But the specific issue of Guantanamo is one that hopefully will stay in the queue indefinitely. The case of Maher Arar in Canada is instructive as to why. The case was big news in Canada when it became the subject of a commission of inquiry. Arar was captured after a firefight in Afghanistan in 2002. Arar was rendered to Syria after his capture by U.S. forces. In Syria he apparently had been tortured. Arar was eventually cleared by the Canadian commission and was awarded a $10.5 million settlement. But the Toronto Sun yesterday reported that another Canadian detainee, Omar Khadr who is being held at Guantanamo, shortly after his detainment, identified Arar as someone he had seen at Al Qaida training camps.

That Khadr, a teenager at the time of his capture should be credible as to being involved with Al Qaida is not in question. According to the report in the Toronto Sun,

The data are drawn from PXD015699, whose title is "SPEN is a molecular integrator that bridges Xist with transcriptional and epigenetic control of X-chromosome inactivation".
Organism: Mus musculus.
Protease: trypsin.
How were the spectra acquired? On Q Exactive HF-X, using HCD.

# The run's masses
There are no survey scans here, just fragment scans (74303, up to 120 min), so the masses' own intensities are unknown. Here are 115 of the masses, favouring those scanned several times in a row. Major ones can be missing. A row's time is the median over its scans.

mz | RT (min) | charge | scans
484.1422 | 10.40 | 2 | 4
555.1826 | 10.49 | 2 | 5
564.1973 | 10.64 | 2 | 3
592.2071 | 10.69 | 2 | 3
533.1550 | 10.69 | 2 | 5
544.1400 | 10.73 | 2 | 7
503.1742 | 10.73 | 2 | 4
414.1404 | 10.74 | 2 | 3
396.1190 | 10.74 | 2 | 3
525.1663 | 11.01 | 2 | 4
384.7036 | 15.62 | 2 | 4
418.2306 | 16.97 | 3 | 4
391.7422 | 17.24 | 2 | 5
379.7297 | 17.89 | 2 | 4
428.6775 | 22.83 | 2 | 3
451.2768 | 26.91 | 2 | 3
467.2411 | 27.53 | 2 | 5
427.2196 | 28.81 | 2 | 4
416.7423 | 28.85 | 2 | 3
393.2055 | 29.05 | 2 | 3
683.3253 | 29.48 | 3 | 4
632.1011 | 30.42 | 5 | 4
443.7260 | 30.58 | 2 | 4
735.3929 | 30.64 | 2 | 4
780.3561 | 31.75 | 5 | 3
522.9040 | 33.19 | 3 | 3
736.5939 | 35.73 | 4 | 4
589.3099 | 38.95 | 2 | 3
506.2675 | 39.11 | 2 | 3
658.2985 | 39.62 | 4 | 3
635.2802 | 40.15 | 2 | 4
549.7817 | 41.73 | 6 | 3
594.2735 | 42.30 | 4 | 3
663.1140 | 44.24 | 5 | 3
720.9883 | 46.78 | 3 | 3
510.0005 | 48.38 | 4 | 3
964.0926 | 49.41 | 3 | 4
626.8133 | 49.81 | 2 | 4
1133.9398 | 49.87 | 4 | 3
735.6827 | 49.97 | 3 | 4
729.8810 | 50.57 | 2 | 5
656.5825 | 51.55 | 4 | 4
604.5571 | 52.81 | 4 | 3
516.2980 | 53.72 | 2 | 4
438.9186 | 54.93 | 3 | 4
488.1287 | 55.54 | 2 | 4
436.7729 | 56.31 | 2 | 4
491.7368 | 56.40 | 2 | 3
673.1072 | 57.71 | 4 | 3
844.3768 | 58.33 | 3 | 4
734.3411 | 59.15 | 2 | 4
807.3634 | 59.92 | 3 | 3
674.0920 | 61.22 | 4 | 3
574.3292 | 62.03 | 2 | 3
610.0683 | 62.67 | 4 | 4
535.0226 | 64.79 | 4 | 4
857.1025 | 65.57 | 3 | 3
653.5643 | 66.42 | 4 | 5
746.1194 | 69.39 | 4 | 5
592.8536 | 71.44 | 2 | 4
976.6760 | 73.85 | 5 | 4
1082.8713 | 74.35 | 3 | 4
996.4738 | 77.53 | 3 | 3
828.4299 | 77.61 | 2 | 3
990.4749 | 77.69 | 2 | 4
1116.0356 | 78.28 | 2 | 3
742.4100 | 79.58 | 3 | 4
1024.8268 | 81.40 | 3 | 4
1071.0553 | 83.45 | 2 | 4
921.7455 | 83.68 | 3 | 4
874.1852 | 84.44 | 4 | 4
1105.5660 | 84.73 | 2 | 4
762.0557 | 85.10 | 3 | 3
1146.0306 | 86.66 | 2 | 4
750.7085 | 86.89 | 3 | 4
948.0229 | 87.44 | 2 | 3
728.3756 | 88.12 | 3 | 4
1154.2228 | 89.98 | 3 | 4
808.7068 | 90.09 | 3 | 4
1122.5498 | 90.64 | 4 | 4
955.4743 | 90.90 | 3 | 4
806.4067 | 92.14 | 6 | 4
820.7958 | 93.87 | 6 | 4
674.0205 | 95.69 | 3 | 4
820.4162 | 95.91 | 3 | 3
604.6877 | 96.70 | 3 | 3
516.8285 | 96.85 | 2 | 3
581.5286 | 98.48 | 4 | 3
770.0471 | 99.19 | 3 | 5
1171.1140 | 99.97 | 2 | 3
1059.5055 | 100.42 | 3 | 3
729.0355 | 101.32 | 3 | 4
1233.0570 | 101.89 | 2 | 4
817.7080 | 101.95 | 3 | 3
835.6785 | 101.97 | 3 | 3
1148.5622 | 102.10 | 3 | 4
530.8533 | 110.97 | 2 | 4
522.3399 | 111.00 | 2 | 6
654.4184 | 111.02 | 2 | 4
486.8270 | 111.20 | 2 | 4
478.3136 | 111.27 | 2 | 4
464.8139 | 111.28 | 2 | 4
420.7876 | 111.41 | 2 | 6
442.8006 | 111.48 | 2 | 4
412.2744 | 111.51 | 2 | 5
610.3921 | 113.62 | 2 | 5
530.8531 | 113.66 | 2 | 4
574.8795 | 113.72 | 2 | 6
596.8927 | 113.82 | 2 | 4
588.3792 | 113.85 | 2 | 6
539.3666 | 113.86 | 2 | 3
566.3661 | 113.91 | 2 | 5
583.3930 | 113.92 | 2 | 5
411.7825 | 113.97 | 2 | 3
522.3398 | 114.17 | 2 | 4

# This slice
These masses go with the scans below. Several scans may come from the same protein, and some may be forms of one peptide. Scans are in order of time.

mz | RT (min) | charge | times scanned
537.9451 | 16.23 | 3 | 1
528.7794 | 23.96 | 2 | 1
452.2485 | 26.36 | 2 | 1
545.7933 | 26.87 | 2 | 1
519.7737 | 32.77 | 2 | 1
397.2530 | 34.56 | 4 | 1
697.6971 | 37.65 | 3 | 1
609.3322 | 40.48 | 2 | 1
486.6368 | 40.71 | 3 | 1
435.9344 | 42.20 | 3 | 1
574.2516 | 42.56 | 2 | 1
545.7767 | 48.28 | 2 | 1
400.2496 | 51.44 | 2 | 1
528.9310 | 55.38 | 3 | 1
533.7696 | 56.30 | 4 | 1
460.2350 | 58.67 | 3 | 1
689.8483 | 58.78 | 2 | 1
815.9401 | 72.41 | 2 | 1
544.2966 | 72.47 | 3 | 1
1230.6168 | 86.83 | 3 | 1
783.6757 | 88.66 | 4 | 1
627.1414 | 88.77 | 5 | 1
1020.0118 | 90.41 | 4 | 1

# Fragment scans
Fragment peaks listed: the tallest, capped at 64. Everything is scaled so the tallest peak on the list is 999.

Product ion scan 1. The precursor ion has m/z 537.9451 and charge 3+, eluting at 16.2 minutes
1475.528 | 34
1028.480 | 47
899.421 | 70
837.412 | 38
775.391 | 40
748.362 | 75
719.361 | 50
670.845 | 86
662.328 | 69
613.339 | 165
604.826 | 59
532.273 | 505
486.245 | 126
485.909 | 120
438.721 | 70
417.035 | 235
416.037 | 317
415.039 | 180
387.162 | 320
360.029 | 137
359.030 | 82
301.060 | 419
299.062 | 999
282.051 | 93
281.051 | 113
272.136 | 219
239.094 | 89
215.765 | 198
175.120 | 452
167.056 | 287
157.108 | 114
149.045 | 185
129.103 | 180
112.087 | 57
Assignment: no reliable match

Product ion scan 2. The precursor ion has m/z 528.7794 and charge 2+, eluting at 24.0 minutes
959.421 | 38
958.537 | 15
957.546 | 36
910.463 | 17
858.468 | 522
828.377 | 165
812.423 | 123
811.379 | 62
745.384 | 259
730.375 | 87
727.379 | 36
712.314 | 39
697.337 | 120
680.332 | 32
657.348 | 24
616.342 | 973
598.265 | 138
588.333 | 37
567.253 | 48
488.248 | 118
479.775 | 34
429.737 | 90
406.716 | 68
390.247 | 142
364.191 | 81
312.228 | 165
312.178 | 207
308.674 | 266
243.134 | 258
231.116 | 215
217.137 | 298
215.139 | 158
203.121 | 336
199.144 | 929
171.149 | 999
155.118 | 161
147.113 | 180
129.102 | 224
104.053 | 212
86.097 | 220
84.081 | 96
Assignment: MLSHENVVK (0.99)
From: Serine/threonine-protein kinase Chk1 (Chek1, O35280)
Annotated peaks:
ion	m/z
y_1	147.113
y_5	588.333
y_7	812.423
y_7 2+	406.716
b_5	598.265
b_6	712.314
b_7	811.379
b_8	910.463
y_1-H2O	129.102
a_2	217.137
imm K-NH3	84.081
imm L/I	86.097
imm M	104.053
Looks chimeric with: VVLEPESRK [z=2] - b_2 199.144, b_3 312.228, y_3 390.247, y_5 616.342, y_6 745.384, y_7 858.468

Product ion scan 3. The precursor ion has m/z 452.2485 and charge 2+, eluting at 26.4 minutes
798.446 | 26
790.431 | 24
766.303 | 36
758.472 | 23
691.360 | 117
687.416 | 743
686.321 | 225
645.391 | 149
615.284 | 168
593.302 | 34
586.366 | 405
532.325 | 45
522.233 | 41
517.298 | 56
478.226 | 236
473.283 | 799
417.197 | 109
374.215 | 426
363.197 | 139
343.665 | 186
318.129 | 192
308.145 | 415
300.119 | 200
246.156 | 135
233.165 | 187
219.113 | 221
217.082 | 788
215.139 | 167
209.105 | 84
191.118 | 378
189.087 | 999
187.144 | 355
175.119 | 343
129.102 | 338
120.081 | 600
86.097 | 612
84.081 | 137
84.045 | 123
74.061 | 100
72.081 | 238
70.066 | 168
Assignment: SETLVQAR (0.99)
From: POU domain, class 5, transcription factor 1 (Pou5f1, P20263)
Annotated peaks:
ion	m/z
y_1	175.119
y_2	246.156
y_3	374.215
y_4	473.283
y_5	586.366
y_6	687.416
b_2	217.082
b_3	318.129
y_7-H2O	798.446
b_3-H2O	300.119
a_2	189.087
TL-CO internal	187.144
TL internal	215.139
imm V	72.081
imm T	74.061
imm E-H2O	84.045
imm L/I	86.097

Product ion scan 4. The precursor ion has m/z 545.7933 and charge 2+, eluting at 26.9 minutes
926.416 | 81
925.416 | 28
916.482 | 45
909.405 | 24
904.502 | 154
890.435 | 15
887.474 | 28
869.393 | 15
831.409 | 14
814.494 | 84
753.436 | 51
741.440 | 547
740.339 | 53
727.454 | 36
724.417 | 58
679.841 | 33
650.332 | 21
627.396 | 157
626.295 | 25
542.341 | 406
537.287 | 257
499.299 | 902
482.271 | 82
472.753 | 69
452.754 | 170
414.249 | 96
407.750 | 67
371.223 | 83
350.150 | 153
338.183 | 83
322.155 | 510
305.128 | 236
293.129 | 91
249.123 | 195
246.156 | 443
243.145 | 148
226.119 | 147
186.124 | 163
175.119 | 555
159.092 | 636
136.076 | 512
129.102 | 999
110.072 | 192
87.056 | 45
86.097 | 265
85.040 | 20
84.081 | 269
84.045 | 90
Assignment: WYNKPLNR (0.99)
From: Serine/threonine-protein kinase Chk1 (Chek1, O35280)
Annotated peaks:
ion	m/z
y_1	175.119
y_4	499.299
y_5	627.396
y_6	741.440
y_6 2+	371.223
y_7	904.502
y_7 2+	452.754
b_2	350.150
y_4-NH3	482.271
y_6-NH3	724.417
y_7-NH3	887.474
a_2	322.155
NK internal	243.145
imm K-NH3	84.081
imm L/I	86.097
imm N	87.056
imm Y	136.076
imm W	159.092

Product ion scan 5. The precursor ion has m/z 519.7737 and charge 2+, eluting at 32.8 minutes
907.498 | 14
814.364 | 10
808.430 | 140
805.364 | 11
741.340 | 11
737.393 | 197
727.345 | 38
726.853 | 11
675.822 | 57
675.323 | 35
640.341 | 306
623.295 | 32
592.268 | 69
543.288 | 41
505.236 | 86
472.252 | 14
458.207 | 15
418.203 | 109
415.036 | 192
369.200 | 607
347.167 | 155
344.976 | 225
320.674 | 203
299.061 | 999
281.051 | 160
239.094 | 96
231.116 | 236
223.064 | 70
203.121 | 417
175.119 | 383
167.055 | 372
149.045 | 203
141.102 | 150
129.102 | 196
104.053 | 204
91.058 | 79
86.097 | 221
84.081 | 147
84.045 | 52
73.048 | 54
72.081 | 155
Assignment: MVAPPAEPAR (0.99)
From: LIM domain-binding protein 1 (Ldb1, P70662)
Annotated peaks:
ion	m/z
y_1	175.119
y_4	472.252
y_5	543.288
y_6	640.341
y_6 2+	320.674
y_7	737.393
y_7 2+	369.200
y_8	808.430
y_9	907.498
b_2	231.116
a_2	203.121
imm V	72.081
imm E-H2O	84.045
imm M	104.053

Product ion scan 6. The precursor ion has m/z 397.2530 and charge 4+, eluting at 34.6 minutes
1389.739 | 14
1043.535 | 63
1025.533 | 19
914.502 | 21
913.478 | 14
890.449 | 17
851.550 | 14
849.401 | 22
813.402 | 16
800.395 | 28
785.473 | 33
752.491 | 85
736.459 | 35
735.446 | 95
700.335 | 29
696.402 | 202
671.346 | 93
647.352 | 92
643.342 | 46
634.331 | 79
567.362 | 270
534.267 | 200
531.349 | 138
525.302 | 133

Parts of a 27-minute video seized by U.S. forces after the firefight shows a
baby-faced, grinning Khadr in the company of al-Qaida leaders helping assemble
and lay improvised explosive devices.
and further,

Khadr described in detail how he had been trained by top al-Qaida figures —
associates of his father — in surveillance techniques and in making and laying
explosive devices aimed at American forces.

His father, who was killed in a raid in Pakistan, ran two agencies that
raised funds for al-Qaida. The Khadr family often stayed with terrorist
financier Osama bin Laden.
Khadr's testimony and other parts of the Sun story, belie the cruel and unusual punishment image the world seems to associate with Guantanamo. More importantly, the explosive evidence associated with the Khadr case, while old but only recently revealed, came from Guantanamo prison refutes the Canadian commission's findings. Guantanamo is serving a purpose, beyond simply detaining potential terrorist thugs. It is helping with intelligence and doing so, in this case at least, in a humane way.